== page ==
It’s a cultural issue. I am not saying that it is good, but I am saying that it has a cultural background and I can tell you that the majority of the elites don’t give out their children for marriage at that level. So, the important thing is to keep educating the people on the danger of early marriage. We have to look at the law too. Those responsible for governing the society should be more responsible and responsive to those challenges that will discourage parents from allowing their children to remain in schools. The concept of the Almajirinci before the colonial era system of education was that you were learning two things: learning and understanding the words. And that was why they travelled. But today, it is a different thing. I think government should integrate the western education with Islamic education. We at the ACF are also making efforts to educate government and parents on what to do in that aspect. I went through the public primary school, I didn’t carry bowls to beg but we sat in the same class and learned with them(Almajirai). Government must modernise the system to accommodate the sensitivity of the people. Somebody is a Muslim and he wants Islamic education, give it to him. If somebody is a traditional worshipper, allow him. I schooled in the South-West. During the Oro Festival, officially schools would be shut down because the culture required that. So, we obeyed. Also, there is issue of demography. We have parents who are married to two or three wives and bear so many children. I think this is another factor that gives rise to giving birth to children that parents can’t adequately care for. We must educate the people on how to manage our population. That’s one thing that we are going to do at the ACF. If you a Dangote of our world and you say you will give birth to 100 children, fine. But not when you don’t have the means and you give birth to so many children that will become burden to the society. We are going to educate people on quality of life. It’s a challenge but we will try. It is not a Northern problem alone. One day, I was in Lagos, specifically Lekki taking a stroll one evening. In front of each house that I passed, there were no fewer than five men. Guess what? They are all from the north. I asked my friend ‘do you know what this means? It’s not just a northern problem but we in the North since we are on the frontline, we will try and solve the problem.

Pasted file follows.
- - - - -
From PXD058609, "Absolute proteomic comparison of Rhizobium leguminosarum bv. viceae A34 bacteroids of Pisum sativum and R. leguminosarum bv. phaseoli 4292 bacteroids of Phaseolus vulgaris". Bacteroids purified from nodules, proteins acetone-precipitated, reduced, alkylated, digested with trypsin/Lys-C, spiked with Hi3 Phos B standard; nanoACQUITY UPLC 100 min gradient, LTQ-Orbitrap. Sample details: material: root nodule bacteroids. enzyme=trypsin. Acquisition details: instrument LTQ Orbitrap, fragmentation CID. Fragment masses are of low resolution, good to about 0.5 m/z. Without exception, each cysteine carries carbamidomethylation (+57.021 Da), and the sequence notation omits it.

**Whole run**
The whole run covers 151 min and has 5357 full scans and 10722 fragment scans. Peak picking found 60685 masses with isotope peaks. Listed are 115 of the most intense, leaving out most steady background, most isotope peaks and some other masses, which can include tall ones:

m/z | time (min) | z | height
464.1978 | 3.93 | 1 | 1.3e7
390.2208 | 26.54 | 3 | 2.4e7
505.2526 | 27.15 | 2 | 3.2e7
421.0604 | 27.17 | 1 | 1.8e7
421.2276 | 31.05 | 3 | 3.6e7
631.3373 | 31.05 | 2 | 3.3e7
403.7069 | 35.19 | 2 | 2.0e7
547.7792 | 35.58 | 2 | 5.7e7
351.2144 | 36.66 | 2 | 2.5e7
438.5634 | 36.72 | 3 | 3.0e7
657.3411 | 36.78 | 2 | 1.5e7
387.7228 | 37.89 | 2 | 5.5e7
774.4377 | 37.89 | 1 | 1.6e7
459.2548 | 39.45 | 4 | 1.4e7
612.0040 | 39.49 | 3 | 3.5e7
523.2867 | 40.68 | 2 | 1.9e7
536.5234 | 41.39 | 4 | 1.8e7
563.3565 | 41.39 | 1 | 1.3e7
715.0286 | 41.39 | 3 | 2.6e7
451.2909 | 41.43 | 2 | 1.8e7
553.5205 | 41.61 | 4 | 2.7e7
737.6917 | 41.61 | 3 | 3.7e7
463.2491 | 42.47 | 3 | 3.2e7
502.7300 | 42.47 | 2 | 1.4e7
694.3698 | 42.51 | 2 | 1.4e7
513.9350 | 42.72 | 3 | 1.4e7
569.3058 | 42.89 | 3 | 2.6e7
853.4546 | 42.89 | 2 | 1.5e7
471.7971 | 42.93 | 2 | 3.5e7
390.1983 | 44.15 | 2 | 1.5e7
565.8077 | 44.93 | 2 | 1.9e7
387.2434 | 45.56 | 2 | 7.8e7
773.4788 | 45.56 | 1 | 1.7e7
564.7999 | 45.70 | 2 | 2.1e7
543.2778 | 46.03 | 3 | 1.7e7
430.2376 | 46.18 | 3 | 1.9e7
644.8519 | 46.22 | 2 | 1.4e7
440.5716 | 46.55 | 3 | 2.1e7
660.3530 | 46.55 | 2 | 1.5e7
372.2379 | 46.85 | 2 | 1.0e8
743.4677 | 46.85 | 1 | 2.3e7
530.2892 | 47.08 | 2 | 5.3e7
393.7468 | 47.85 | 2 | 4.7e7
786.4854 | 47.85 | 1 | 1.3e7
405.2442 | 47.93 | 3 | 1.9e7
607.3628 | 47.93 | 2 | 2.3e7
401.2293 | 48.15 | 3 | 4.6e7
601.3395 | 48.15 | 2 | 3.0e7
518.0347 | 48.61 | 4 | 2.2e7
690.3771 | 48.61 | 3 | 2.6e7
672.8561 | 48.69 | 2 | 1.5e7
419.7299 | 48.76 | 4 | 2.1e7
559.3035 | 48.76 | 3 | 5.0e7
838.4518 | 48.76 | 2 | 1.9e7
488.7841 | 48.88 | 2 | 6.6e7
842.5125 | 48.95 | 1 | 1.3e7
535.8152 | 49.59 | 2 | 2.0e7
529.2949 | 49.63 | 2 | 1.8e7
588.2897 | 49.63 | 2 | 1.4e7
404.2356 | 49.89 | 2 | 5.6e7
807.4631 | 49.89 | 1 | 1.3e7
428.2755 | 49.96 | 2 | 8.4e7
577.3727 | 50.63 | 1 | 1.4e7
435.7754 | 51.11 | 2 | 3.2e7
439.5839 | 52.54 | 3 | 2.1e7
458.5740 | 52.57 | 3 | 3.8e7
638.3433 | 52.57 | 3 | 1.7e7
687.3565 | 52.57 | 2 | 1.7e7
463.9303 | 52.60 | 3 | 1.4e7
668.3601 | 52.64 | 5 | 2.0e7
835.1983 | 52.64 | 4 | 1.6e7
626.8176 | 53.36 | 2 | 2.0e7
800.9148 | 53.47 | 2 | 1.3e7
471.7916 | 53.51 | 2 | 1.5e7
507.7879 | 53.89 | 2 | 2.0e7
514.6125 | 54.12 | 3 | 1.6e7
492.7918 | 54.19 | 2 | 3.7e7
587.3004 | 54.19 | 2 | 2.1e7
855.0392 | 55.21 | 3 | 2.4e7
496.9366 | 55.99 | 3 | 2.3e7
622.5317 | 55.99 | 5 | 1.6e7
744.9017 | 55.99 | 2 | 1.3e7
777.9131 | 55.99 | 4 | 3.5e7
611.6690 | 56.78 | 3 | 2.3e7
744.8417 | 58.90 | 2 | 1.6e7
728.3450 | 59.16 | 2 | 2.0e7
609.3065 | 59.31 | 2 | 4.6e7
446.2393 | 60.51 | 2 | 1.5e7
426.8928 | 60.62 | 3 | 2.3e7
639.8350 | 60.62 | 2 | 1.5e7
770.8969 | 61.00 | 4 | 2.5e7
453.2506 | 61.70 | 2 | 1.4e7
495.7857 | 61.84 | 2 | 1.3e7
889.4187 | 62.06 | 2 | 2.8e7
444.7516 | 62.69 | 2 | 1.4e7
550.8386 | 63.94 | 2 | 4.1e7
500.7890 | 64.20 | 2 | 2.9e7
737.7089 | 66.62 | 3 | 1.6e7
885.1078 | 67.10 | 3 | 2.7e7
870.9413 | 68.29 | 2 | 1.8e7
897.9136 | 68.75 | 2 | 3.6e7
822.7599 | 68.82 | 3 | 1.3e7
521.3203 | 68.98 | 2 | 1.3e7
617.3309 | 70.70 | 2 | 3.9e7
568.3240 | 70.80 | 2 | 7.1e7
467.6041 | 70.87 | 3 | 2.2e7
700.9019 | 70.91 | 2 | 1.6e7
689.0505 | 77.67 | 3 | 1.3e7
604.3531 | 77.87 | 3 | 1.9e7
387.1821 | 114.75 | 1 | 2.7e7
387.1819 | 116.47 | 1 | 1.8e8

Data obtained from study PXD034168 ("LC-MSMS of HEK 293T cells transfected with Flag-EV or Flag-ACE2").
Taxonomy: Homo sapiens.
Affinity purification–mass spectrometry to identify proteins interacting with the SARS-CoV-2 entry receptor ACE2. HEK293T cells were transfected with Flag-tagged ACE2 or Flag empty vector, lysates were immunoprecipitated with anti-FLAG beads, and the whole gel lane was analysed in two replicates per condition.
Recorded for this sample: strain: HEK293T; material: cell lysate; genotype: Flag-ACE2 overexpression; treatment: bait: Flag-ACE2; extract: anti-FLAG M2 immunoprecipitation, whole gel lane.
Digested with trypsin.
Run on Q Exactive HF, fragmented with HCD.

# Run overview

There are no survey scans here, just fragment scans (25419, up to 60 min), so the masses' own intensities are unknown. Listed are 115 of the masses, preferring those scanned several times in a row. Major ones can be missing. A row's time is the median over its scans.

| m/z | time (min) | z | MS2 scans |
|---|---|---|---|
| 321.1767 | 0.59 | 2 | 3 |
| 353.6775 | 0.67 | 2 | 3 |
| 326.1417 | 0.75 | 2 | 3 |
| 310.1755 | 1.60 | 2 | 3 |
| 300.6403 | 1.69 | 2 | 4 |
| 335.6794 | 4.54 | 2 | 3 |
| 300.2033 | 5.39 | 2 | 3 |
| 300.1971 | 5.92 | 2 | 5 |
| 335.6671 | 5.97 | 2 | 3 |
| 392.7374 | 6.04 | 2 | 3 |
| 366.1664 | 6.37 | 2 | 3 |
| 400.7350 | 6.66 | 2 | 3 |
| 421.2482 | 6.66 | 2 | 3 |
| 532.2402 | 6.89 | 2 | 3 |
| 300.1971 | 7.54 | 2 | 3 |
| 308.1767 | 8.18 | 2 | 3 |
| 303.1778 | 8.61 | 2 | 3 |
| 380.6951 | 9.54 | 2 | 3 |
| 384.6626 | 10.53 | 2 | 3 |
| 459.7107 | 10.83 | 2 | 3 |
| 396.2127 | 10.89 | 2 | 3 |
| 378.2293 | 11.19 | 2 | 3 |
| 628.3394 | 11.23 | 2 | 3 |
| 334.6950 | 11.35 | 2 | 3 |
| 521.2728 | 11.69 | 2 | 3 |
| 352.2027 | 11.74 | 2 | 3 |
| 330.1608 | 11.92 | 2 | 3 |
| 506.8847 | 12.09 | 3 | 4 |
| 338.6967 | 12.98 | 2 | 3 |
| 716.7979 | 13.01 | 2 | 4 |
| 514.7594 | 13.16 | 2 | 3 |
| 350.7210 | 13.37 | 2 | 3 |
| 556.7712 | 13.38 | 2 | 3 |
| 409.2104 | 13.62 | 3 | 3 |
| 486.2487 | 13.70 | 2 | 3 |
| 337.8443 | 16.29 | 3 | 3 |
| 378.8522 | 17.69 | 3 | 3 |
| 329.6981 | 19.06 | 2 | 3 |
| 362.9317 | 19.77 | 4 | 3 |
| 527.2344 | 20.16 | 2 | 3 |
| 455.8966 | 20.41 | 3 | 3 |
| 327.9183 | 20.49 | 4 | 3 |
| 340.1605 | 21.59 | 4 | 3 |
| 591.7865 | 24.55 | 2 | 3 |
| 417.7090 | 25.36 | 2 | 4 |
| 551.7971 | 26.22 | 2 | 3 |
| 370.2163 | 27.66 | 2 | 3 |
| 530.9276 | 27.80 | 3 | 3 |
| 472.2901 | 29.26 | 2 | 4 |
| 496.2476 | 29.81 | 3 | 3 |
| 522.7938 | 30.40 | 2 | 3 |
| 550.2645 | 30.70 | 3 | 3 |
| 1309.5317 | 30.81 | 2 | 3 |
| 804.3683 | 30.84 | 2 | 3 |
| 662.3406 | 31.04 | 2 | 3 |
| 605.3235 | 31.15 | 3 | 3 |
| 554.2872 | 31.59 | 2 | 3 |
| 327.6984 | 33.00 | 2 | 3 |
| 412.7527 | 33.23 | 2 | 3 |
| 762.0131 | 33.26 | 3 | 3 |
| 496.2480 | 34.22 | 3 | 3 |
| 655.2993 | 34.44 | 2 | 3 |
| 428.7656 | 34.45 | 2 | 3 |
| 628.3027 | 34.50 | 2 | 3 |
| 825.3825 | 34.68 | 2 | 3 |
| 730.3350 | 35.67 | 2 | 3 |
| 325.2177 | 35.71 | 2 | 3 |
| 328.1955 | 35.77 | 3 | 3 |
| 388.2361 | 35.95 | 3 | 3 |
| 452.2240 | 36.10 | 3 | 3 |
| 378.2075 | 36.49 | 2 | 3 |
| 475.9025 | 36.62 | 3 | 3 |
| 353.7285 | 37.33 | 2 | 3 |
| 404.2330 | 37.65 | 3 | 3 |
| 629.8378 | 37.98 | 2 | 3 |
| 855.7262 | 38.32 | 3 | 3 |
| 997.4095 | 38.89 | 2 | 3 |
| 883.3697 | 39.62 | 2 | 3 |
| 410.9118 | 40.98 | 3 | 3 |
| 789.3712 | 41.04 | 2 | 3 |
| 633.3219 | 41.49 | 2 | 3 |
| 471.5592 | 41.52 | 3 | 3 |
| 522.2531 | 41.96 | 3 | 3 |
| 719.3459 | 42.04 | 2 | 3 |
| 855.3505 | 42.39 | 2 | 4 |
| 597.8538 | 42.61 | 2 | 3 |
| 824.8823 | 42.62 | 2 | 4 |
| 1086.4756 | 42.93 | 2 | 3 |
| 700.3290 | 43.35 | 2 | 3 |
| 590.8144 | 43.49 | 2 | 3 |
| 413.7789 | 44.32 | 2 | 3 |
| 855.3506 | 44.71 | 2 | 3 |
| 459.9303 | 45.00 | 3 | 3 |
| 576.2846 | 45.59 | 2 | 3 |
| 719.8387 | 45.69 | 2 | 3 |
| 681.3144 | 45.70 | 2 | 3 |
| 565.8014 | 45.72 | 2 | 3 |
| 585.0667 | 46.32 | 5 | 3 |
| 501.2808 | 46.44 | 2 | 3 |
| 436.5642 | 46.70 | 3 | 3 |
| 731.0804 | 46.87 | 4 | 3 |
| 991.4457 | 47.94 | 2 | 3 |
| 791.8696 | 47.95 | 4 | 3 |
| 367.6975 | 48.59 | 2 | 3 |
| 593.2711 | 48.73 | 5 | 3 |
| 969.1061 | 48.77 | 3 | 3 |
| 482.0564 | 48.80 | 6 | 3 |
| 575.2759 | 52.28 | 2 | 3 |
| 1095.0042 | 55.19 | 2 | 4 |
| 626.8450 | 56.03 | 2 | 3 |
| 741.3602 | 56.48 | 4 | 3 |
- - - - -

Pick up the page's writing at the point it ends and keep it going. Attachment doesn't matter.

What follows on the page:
There has been a clamour for restructuring. What is your view?
What is restructuring? Everybody has his own definition of restructuring. Some say it is fiscal federalism while others say it is power devolution. It depends on what the proponent of restructuring wants. Historically, the North wanted ‘confederation’; the South-West wanted ‘federalism’ while the South-East wanted ‘unitary’ at that time because they had advantage of education. Then, 70% of the civil service and 70% of the officers’ corps of the military were from the East. So, they were looking for a unitary arrangement. The North was feeling suffocated, so, the region asked for confederation. Now, the table has turned.
Why is the North afraid of restructuring?
The North is not actually afraid of restructuring. What we want is that ‘let’s define what is it that we want.’ If we want to be in Nigeria and if we don’t want to be in Nigeria, let’s sit down and agree. If you want to be in Nigeria , you can’t suffocate me and take advantage and say we must stay together. So, the North is looking at all options. We can restructure. We can become confederation. We can devolve power. We can have state police and all that we want. But I can tell you that the thinking of the North now is that we should actually have a referendum If we want Nigeria or not. If we want a Nigeria, then, we must sit down and see how Nigeria will work. So, if we need the country, let’s sit down and decide that we need the country first. Then we can now sit down and decide on how our country can work for all of us. If we decide that we don’t want the country as it is, then, I mean, countries have gone apart. Czechoslovakia and quite a number of other countries, including the Sudan, have gone apart. We don’t want to go to war.
Well, the North is not going to be intimidated again to accept anything. We have to sit down and resolve whether we want this federation or this country as it is.